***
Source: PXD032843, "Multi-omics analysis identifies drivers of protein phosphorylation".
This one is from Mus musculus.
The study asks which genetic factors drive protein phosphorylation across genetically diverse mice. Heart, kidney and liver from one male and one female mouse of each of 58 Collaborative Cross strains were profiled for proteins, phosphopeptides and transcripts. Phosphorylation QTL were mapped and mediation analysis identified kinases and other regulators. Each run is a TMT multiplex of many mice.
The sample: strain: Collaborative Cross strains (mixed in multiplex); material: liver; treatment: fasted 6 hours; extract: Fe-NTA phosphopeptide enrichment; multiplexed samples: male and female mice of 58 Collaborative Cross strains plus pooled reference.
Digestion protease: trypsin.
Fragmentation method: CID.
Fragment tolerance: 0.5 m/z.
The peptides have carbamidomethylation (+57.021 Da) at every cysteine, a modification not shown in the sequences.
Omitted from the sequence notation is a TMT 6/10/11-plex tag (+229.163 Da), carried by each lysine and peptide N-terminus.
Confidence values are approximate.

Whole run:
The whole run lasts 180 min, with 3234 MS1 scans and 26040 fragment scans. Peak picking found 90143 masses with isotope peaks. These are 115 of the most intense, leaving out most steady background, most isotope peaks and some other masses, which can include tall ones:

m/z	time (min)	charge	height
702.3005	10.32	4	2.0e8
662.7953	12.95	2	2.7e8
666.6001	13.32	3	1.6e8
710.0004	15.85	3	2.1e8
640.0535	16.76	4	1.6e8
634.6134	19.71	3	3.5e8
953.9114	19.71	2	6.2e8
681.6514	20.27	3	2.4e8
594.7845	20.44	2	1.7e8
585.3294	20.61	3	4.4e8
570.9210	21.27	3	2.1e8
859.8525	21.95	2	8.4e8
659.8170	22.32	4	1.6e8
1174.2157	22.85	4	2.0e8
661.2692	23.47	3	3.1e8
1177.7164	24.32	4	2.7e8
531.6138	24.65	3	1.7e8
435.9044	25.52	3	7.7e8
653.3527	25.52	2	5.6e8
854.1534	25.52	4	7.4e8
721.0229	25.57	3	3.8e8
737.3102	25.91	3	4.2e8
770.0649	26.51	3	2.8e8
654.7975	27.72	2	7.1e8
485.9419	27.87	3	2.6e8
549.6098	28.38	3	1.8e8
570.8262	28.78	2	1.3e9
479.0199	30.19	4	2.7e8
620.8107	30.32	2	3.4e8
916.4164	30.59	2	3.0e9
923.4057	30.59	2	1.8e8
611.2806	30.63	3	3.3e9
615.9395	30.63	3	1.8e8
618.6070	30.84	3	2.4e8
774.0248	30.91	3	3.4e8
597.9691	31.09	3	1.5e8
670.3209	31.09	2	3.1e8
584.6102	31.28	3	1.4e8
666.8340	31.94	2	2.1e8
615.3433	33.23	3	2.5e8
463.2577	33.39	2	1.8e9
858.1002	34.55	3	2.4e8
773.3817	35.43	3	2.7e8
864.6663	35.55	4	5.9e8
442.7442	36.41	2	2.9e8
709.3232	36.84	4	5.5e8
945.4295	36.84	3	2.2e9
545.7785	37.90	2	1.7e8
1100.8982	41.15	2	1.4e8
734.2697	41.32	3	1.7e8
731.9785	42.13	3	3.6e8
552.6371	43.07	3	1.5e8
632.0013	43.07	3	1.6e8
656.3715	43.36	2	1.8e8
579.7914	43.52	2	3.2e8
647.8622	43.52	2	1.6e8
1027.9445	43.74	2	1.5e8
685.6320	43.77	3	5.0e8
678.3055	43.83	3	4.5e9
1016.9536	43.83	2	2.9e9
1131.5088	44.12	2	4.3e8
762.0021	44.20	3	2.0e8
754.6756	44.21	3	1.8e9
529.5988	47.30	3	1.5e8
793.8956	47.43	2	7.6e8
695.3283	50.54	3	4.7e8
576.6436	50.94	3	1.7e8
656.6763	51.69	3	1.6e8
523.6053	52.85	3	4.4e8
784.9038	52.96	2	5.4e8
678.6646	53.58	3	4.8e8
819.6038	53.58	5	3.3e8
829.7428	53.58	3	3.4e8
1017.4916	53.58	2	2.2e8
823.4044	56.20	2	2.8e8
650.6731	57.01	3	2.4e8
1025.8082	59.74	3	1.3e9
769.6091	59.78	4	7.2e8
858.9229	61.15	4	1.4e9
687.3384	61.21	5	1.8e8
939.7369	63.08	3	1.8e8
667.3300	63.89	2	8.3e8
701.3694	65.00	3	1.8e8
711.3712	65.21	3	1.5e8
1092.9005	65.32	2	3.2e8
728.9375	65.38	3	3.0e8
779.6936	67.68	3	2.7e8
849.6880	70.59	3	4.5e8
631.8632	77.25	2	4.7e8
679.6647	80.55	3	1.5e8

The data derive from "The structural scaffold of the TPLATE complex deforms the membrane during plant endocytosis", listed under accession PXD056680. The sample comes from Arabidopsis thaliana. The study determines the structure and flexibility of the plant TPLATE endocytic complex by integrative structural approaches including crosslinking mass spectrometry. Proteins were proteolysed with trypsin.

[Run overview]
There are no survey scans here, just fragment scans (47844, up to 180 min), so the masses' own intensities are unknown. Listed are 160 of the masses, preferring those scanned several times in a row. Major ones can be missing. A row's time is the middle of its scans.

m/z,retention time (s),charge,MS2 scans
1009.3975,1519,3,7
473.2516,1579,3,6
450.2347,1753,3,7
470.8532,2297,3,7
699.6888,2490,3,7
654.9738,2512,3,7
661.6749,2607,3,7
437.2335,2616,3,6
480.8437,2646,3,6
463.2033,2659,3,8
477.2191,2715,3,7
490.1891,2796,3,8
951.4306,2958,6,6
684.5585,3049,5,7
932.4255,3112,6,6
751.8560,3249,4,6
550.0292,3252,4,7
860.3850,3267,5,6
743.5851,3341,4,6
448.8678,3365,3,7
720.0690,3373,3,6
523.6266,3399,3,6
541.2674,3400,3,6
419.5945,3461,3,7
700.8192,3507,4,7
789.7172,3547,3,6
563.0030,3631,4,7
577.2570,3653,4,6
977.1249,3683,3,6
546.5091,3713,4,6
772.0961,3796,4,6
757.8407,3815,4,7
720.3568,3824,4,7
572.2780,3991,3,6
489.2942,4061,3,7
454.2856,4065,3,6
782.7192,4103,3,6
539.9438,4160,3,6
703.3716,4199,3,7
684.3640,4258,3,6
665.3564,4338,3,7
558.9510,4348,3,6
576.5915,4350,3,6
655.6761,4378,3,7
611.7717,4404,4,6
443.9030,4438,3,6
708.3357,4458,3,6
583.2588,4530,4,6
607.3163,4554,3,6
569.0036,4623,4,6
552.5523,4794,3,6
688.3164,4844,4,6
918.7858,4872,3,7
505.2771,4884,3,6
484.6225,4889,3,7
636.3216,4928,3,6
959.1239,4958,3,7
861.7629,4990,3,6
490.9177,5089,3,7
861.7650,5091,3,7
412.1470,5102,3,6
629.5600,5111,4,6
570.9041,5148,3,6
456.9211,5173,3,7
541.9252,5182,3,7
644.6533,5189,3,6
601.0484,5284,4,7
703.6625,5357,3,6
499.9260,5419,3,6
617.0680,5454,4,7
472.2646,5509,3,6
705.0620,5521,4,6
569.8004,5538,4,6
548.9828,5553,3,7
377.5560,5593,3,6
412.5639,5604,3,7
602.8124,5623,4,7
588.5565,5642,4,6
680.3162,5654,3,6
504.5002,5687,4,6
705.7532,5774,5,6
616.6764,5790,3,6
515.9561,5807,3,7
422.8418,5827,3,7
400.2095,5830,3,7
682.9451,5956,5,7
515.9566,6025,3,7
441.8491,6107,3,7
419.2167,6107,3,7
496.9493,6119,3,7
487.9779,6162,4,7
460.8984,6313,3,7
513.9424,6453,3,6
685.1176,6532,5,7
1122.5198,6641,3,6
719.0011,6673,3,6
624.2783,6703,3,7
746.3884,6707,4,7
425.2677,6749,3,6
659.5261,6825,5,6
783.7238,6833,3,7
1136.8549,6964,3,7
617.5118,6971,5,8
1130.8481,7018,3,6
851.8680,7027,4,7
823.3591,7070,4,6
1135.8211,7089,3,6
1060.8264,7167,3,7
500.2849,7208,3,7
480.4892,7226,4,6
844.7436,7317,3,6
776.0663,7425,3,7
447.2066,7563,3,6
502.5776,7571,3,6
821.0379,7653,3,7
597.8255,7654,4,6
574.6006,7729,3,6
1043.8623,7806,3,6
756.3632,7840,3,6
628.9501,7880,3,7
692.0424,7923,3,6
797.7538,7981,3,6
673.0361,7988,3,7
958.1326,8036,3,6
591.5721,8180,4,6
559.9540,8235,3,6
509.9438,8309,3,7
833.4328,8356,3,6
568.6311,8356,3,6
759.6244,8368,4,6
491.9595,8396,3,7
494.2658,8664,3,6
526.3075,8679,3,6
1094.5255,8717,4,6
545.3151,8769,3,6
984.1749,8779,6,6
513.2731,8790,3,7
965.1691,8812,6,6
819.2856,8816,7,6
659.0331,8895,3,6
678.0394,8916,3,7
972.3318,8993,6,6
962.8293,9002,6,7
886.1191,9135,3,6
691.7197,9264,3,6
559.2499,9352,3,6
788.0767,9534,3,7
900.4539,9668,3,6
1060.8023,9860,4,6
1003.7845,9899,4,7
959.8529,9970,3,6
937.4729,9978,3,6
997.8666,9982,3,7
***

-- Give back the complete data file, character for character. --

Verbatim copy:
Source: PXD032843, "Multi-omics analysis identifies drivers of protein phosphorylation".
This one is from Mus musculus.
The study asks which genetic factors drive protein phosphorylation across genetically diverse mice. Heart, kidney and liver from one male and one female mouse of each of 58 Collaborative Cross strains were profiled for proteins, phosphopeptides and transcripts. Phosphorylation QTL were mapped and mediation analysis identified kinases and other regulators. Each run is a TMT multiplex of many mice.
The sample: strain: Collaborative Cross strains (mixed in multiplex); material: liver; treatment: fasted 6 hours; extract: Fe-NTA phosphopeptide enrichment; multiplexed samples: male and female mice of 58 Collaborative Cross strains plus pooled reference.
Digestion protease: trypsin.
Fragmentation method: CID.
Fragment tolerance: 0.5 m/z.
The peptides have carbamidomethylation (+57.021 Da) at every cysteine, a modification not shown in the sequences.
Omitted from the sequence notation is a TMT 6/10/11-plex tag (+229.163 Da), carried by each lysine and peptide N-terminus.
Confidence values are approximate.

Whole run:
The whole run lasts 180 min, with 3234 MS1 scans and 26040 fragment scans. Peak picking found 90143 masses with isotope peaks. These are 115 of the most intense, leaving out most steady background, most isotope peaks and some other masses, which can include tall ones:

m/z	time (min)	charge	height
702.3005	10.32	4	2.0e8
662.7953	12.95	2	2.7e8
666.6001	13.32	3	1.6e8
710.0004	15.85	3	2.1e8
640.0535	16.76	4	1.6e8
634.6134	19.71	3	3.5e8
953.9114	19.71	2	6.2e8
681.6514	20.27	3	2.4e8
594.7845	20.44	2	1.7e8
585.3294	20.61	3	4.4e8
570.9210	21.27	3	2.1e8
859.8525	21.95	2	8.4e8
659.8170	22.32	4	1.6e8
1174.2157	22.85	4	2.0e8
661.2692	23.47	3	3.1e8
1177.7164	24.32	4	2.7e8
531.6138	24.65	3	1.7e8
435.9044	25.52	3	7.7e8
653.3527	25.52	2	5.6e8
854.1534	25.52	4	7.4e8
721.0229	25.57	3	3.8e8
737.3102	25.91	3	4.2e8
770.0649	26.51	3	2.8e8
654.7975	27.72	2	7.1e8
485.9419	27.87	3	2.6e8
549.6098	28.38	3	1.8e8
570.8262	28.78	2	1.3e9
479.0199	30.19	4	2.7e8
620.8107	30.32	2	3.4e8
916.4164	30.59	2	3.0e9
923.4057	30.59	2	1.8e8
611.2806	30.63	3	3.3e9
615.9395	30.63	3	1.8e8
618.6070	30.84	3	2.4e8
774.0248	30.91	3	3.4e8
597.9691	31.09	3	1.5e8
670.3209	31.09	2	3.1e8
584.6102	31.28	3	1.4e8
666.8340	31.94	2	2.1e8
615.3433	33.23	3	2.5e8
463.2577	33.39	2	1.8e9
858.1002	34.55	3	2.4e8
773.3817	35.43	3	2.7e8
864.6663	35.55	4	5.9e8
442.7442	36.41	2	2.9e8
709.3232	36.84	4	5.5e8
945.4295	36.84	3	2.2e9
545.7785	37.90	2	1.7e8
1100.8982	41.15	2	1.4e8
734.2697	41.32	3	1.7e8
731.9785	42.13	3	3.6e8
552.6371	43.07	3	1.5e8
632.0013	43.07	3	1.6e8
656.3715	43.36	2	1.8e8
579.7914	43.52	2	3.2e8
647.8622	43.52	2	1.6e8
1027.9445	43.74	2	1.5e8
685.6320	43.77	3	5.0e8
678.3055	43.83	3	4.5e9
1016.9536	43.83	2	2.9e9
1131.5088	44.12	2	4.3e8
762.0021	44.20	3	2.0e8
754.6756	44.21	3	1.8e9
529.5988	47.30	3	1.5e8
793.8956	47.43	2	7.6e8
695.3283	50.54	3	4.7e8
576.6436	50.94	3	1.7e8
656.6763	51.69	3	1.6e8
523.6053	52.85	3	4.4e8
784.9038	52.96	2	5.4e8
678.6646	53.58	3	4.8e8
819.6038	53.58	5	3.3e8
829.7428	53.58	3	3.4e8
1017.4916	53.58	2	2.2e8
823.4044	56.20	2	2.8e8
650.6731	57.01	3	2.4e8
1025.8082	59.74	3	1.3e9
769.6091	59.78	4	7.2e8
858.9229	61.15	4	1.4e9
687.3384	61.21	5	1.8e8
939.7369	63.08	3	1.8e8
667.3300	63.89	2	8.3e8
701.3694	65.00	3	1.8e8
711.3712	65.21	3	1.5e8
1092.9005	65.32	2	3.2e8
728.9375	65.38	3	3.0e8
779.6936	67.68	3	2.7e8
849.6880	70.59	3	4.5e8
631.8632	77.25	2	4.7e8
679.6647	80.55	3	1.5e8

The data derive from "The structural scaffold of the TPLATE complex deforms the membrane during plant endocytosis", listed under accession PXD056680. The sample comes from Arabidopsis thaliana. The study determines the structure and flexibility of the plant TPLATE endocytic complex by integrative structural approaches including crosslinking mass spectrometry. Proteins were proteolysed with trypsin.

[Run overview]
There are no survey scans here, just fragment scans (47844, up to 180 min), so the masses' own intensities are unknown. Listed are 160 of the masses, preferring those scanned several times in a row. Major ones can be missing. A row's time is the middle of its scans.

m/z,retention time (s),charge,MS2 scans
1009.3975,1519,3,7
473.2516,1579,3,6
450.2347,1753,3,7
470.8532,2297,3,7
699.6888,2490,3,7
654.9738,2512,3,7
661.6749,2607,3,7
437.2335,2616,3,6
480.8437,2646,3,6
463.2033,2659,3,8
477.2191,2715,3,7
490.1891,2796,3,8
951.4306,2958,6,6
684.5585,3049,5,7
932.4255,3112,6,6
751.8560,3249,4,6
550.0292,3252,4,7
860.3850,3267,5,6
743.5851,3341,4,6
448.8678,3365,3,7
720.0690,3373,3,6
523.6266,3399,3,6
541.2674,3400,3,6
419.5945,3461,3,7
700.8192,3507,4,7
789.7172,3547,3,6
563.0030,3631,4,7
577.2570,3653,4,6
977.1249,3683,3,6
546.5091,3713,4,6
772.0961,3796,4,6
757.8407,3815,4,7
720.3568,3824,4,7
572.2780,3991,3,6
489.2942,4061,3,7
454.2856,4065,3,6
782.7192,4103,3,6
539.9438,4160,3,6
703.3716,4199,3,7
684.3640,4258,3,6
665.3564,4338,3,7
558.9510,4348,3,6
576.5915,4350,3,6
655.6761,4378,3,7
611.7717,4404,4,6
443.9030,4438,3,6
708.3357,4458,3,6
583.2588,4530,4,6
607.3163,4554,3,6
569.0036,4623,4,6
552.5523,4794,3,6
688.3164,4844,4,6
918.7858,4872,3,7
505.2771,4884,3,6
484.6225,4889,3,7
636.3216,4928,3,6
959.1239,4958,3,7
861.7629,4990,3,6
490.9177,5089,3,7
861.7650,5091,3,7
412.1470,5102,3,6
629.5600,5111,4,6
570.9041,5148,3,6
456.9211,5173,3,7
541.9252,5182,3,7
644.6533,5189,3,6
601.0484,5284,4,7
703.6625,5357,3,6
499.9260,5419,3,6
617.0680,5454,4,7
472.2646,5509,3,6
705.0620,5521,4,6
569.8004,5538,4,6
548.9828,5553,3,7
377.5560,5593,3,6
412.5639,5604,3,7
602.8124,5623,4,7
588.5565,5642,4,6
680.3162,5654,3,6
504.5002,5687,4,6
705.7532,5774,5,6
616.6764,5790,3,6
515.9561,5807,3,7
422.8418,5827,3,7
400.2095,5830,3,7
682.9451,5956,5,7
515.9566,6025,3,7
441.8491,6107,3,7
419.2167,6107,3,7
496.9493,6119,3,7
487.9779,6162,4,7
460.8984,6313,3,7
513.9424,6453,3,6
685.1176,6532,5,7
1122.5198,6641,3,6
719.0011,6673,3,6
624.2783,6703,3,7
746.3884,6707,4,7
425.2677,6749,3,6
659.5261,6825,5,6
783.7238,6833,3,7
1136.8549,6964,3,7
617.5118,6971,5,8
1130.8481,7018,3,6
851.8680,7027,4,7
823.3591,7070,4,6
1135.8211,7089,3,6
1060.8264,7167,3,7
500.2849,7208,3,7
480.4892,7226,4,6
844.7436,7317,3,6
776.0663,7425,3,7
447.2066,7563,3,6
502.5776,7571,3,6
821.0379,7653,3,7
597.8255,7654,4,6
574.6006,7729,3,6
1043.8623,7806,3,6
756.3632,7840,3,6
628.9501,7880,3,7
692.0424,7923,3,6
797.7538,7981,3,6
673.0361,7988,3,7
958.1326,8036,3,6
591.5721,8180,4,6
559.9540,8235,3,6
509.9438,8309,3,7
833.4328,8356,3,6
568.6311,8356,3,6
759.6244,8368,4,6
491.9595,8396,3,7
494.2658,8664,3,6
526.3075,8679,3,6
1094.5255,8717,4,6
545.3151,8769,3,6
984.1749,8779,6,6
513.2731,8790,3,7
965.1691,8812,6,6
819.2856,8816,7,6
659.0331,8895,3,6
678.0394,8916,3,7
972.3318,8993,6,6
962.8293,9002,6,7
886.1191,9135,3,6
691.7197,9264,3,6
559.2499,9352,3,6
788.0767,9534,3,7
900.4539,9668,3,6
1060.8023,9860,4,6
1003.7845,9899,4,7
959.8529,9970,3,6
937.4729,9978,3,6
997.8666,9982,3,7